As I said in my design inspiration post, I plan on building a swing bike. A swing bike is a bike with an extra pivot on the seat tube, which allows the front and rear wheels to steer independently of each other thus opening up a dimension of agility and fun that normal bicycles can’t match.
Normally, the first instinct when designing a bike is to make it as racy and futuristic looking as possible, since most of the revenue generated in cycling comes from racing. Things like lots of carbon fiber, deep dish aerodynamic wheels, and electronic drivetrains come to mind. However, this swing bike isn’t designed to be raced; it’s designed for fun, old school fun. You’re supposed to be twisting and curving on the road and enjoying how fun it feels, not killing yourself going full gas to go as fast as possible. Therefore I will be applying a much more carefree aesthetic to it. My plan is to make it a bit raw: I might take cans of spray paint to it and splatter the whole frame with a huge range of colors. Make it my own, something that’s not easily replicated. The idea is to make the bike seem like an instrument of fun and light-heartedness upon first impression.
This swing bike will operate like a normal bicycle, except with the seat tube pivot it will be able to swing all over the road. It will lend this machine agility that cannot be achieved on a normal bike: for example, you could ride in a circle with a small radius, with the wheels in different planes, and make much tighter turns than usual. A bike like this may not be the fastest or be the best option for climbing, but it’s just fine for cruising around town and having a good time. There are events such as the Tour de Fat in Ft. Collins or the Thursday night Cruiser ride during the summertime in Boulder where the swing bike will fit right in as well. Even amongst the crazy costumes and bikes you’ll find at these rides, the uniqueness (and likely bright colors) of the swing bike will still stand out.
While I have seen a few people online make their own swing bikes, they often stop once it’s functional and it’s left looking like a welded piece of scrap. I intend to make my bike a more finished looking product by applying an aesthetic via a paint job. I got this idea from a company called Squid Bikes, who sell frames unpainted to their customers so they can take a spray paint rattlecan to it and customize it however they like. There are also a couple other creative elements that I could implement to differentiate my bike from the rest. I could weld the bike so that it resembles a chopper for a motorcycle aesthetic, although whether I have the budget and time to do that remains to be seen. I could also see if I could design a robust locking/unlocking mechanism for the seat tube pivot for if you want the bike to function as a normal bike. I will decide on these later in the design process.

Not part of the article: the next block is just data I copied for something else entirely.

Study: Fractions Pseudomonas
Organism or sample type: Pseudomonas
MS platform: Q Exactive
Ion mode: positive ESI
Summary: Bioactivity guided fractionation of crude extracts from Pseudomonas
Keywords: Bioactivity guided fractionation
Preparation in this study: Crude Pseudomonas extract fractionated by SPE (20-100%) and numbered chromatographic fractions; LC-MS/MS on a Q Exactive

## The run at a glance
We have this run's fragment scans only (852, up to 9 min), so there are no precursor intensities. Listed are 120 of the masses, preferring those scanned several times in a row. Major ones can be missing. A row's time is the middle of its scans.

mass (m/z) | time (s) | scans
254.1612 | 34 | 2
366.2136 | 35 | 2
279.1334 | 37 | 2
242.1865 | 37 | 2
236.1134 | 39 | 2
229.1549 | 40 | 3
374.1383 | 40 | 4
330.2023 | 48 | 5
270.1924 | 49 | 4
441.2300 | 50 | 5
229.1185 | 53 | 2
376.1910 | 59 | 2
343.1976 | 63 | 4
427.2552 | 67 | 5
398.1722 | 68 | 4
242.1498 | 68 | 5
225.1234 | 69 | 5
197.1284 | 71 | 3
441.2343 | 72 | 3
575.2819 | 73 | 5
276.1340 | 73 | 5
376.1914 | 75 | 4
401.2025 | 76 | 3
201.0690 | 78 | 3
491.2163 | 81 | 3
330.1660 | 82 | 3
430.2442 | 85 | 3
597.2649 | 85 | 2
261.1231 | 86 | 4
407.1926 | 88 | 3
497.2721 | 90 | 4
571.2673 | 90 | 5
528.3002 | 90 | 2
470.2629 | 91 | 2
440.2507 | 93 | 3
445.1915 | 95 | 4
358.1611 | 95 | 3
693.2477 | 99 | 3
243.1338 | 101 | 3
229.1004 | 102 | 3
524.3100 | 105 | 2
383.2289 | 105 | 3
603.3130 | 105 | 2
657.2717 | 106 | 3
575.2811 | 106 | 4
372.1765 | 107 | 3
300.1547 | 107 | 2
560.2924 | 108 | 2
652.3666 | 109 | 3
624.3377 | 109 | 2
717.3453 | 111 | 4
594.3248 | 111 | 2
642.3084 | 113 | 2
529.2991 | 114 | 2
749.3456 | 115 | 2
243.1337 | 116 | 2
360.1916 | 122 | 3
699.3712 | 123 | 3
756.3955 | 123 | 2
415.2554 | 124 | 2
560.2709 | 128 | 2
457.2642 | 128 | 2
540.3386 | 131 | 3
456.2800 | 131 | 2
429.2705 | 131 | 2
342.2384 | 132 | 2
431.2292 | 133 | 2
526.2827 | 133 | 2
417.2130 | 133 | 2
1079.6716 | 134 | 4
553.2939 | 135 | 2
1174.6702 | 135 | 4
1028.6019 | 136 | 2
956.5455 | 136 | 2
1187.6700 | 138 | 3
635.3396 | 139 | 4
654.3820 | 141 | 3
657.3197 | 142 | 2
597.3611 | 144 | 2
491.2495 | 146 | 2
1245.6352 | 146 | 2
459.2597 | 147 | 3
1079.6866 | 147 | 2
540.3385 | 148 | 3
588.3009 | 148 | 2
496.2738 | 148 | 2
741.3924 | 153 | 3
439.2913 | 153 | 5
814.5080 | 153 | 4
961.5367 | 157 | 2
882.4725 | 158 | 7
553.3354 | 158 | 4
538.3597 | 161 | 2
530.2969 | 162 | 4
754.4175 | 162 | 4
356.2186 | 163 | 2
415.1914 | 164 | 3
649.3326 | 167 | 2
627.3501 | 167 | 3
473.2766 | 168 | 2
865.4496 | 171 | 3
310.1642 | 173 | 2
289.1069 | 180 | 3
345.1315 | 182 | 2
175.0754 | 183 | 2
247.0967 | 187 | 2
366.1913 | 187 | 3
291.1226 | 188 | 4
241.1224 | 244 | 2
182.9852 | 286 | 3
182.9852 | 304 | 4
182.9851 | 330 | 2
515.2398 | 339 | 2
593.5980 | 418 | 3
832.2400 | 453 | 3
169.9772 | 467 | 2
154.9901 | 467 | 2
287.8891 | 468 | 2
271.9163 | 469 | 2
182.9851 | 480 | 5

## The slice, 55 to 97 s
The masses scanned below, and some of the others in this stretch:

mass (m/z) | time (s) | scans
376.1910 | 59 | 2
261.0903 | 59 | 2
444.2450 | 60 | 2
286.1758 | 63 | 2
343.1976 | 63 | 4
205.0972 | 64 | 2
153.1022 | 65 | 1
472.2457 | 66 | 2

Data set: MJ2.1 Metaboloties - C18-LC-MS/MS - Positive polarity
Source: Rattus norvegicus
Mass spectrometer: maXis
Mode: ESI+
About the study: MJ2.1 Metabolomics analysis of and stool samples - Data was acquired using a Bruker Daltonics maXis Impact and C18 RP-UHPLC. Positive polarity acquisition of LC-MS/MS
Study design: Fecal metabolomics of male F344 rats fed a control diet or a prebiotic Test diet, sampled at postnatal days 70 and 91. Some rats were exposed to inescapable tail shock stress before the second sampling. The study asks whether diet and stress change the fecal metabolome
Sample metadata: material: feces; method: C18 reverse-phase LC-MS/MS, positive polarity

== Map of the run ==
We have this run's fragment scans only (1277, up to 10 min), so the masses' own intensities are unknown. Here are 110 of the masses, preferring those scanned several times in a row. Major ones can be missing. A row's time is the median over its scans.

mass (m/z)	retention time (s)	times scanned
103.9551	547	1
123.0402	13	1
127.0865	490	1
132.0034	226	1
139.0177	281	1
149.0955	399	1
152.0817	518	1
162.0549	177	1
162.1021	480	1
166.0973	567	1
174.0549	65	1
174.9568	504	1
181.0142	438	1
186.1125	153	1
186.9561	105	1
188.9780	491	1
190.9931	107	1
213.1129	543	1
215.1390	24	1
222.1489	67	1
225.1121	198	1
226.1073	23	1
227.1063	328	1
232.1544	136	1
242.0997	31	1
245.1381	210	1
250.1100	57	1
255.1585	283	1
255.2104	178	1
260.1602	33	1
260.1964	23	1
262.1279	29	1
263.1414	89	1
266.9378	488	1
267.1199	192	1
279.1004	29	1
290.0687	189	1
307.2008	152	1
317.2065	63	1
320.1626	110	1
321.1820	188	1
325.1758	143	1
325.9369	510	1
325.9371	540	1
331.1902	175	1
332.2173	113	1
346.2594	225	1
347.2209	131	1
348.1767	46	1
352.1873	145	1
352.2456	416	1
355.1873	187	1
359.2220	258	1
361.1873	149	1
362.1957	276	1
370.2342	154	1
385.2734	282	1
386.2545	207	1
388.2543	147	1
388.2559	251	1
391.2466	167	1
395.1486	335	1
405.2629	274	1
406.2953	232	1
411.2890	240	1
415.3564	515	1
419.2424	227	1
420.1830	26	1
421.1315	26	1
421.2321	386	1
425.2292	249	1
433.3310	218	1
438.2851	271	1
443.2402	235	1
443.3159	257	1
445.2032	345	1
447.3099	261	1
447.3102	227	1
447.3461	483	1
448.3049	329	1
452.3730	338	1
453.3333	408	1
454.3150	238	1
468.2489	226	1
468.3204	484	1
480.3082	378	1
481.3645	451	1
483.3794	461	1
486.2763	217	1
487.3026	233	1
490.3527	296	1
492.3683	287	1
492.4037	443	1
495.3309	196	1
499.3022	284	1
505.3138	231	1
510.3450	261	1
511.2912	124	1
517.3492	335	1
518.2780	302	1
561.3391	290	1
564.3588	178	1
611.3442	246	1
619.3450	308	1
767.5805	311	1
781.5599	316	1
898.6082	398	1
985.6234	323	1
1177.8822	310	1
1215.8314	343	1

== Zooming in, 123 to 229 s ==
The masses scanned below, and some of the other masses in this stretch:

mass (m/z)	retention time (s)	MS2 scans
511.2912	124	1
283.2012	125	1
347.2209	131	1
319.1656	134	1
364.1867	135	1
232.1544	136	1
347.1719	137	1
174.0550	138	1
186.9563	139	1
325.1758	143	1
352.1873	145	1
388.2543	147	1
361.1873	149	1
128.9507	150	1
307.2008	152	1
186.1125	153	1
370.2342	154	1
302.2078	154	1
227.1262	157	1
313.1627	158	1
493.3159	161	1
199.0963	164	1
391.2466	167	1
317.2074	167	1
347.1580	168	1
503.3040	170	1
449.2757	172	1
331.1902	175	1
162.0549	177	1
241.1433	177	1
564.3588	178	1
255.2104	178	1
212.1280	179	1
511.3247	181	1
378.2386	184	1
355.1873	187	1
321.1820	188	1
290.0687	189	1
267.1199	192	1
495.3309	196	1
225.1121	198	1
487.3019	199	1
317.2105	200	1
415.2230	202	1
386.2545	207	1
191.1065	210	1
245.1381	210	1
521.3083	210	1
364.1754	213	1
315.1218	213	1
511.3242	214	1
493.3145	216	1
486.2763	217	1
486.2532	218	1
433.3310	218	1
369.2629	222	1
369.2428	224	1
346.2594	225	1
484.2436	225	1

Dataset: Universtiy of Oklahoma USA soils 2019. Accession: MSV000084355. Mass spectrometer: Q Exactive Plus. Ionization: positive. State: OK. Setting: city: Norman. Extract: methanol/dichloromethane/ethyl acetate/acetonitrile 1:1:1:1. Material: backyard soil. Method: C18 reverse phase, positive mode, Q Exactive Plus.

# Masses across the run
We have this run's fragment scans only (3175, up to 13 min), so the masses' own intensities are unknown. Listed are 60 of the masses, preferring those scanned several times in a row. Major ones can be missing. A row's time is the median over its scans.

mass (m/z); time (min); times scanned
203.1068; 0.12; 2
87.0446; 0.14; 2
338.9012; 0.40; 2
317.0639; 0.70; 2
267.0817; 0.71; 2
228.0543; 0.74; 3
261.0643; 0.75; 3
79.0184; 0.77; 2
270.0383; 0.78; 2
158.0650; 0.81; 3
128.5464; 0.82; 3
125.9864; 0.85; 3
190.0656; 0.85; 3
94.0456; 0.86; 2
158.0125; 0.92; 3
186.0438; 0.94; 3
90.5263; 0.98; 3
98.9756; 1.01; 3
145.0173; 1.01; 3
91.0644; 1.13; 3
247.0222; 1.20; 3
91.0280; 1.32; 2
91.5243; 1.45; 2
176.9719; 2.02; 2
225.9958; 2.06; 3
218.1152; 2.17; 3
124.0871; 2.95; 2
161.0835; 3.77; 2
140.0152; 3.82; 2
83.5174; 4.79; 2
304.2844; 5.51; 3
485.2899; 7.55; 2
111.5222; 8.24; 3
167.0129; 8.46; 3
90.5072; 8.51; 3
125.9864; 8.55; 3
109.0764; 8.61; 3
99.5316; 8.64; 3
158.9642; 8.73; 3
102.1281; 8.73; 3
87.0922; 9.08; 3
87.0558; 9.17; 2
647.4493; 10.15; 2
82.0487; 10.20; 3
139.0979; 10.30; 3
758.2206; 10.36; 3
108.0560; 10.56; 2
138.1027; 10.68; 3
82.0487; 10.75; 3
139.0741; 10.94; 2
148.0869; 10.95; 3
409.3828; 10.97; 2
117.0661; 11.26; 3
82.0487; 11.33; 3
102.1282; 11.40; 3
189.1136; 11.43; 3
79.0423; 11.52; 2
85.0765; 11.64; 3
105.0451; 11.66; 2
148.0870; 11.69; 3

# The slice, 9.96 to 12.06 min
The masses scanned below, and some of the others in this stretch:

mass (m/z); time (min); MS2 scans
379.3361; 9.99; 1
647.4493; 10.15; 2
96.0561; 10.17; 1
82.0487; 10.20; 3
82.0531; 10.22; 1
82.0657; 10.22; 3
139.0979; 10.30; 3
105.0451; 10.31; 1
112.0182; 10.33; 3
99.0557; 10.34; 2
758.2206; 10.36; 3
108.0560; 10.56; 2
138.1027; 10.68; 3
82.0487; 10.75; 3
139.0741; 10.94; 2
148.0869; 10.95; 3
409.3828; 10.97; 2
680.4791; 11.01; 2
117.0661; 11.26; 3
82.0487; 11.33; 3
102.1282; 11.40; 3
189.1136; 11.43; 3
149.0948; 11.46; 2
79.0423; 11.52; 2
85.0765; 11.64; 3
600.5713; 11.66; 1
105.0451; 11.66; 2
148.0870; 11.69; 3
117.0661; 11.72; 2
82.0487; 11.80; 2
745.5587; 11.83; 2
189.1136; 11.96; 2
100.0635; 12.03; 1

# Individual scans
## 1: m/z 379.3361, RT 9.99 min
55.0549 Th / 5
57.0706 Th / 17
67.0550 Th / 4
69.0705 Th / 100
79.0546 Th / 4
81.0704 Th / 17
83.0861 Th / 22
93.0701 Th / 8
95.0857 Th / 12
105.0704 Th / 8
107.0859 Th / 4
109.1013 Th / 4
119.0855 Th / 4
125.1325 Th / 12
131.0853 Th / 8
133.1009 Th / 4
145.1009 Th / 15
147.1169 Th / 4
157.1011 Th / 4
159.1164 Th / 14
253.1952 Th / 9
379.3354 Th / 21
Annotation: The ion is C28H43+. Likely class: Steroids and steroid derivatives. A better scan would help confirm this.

I think the trickiest part of this project will be making sure the bike frame is strong and won’t collapse when you actually ride it is essential. I have consulted someone I know who welds for input on how difficult welding a bike frame would be, and while he said it isn’t a very hard project I haven’t welded anything of this nature before. Modeling the frame in Solidworks and making sure it’s a good structure will be essential.
I don’t know if I’d be able to create a prototype. Welding a frame takes quite a bit of time, more so than I think I’d have time for in this project. Also, the cost of finding old bikes to cut apart is significant as well. However, I don’t think a prototype is as necessary for this project as it may be for others. There are other examples of swing bikes online and most of them follow a similar build, so as long as I keep my build of a similar nature it shouldn’t fail. Yes, I know I should be trying to add my own twist to the concept. I plan to instead differentiate my design through visual aesthetics and touches that enhance its functionality and not through actual structure. But I believe that modeling my design in Solidworks should be a sufficient “prototype,” since it’s a lot cheaper and easier to do and I can edit my design without having to re-build another prototype.
This project shouldn’t cost much for me. Swing bikes require two junk bikes and welding materials. I already have two junk bikes that I can use, and I have access to welding equipment both through the school and through friends. For the rest of the bike, I have tons of unused bike parts lying around the house that I can utilize. The only costs that I should need to account for are for taking a welding class in the idea forge, for whatever materials I need to finish and paint the frame, and for creating the locking mechanism for the seat pivot.
- Welding class (maybe): $200
- Paint/paint stripper/clearcoat: $50ish
- Bikes: Free
- Welding equipment: Use ITLL or friends
- Bike parts: already have ’em
Scheduling is tentative, but I plan to set aside even chunks of the next two months for 3 separate parts: design (Solidworks, maybe engineering the seat pivot locking mechanism), fabrication (welding), and decoration (painting, customizing, putting the bike together). This is all subject to change.
- March 2-March 18: Design
- March 16: Welding class at Idea Forge.
- March 28-April 8: Fabrication
- April 9-end of semester: decoration
Here’s a video to give you an idea of what swing bikes are all about:
Photo credits: squidbikes.com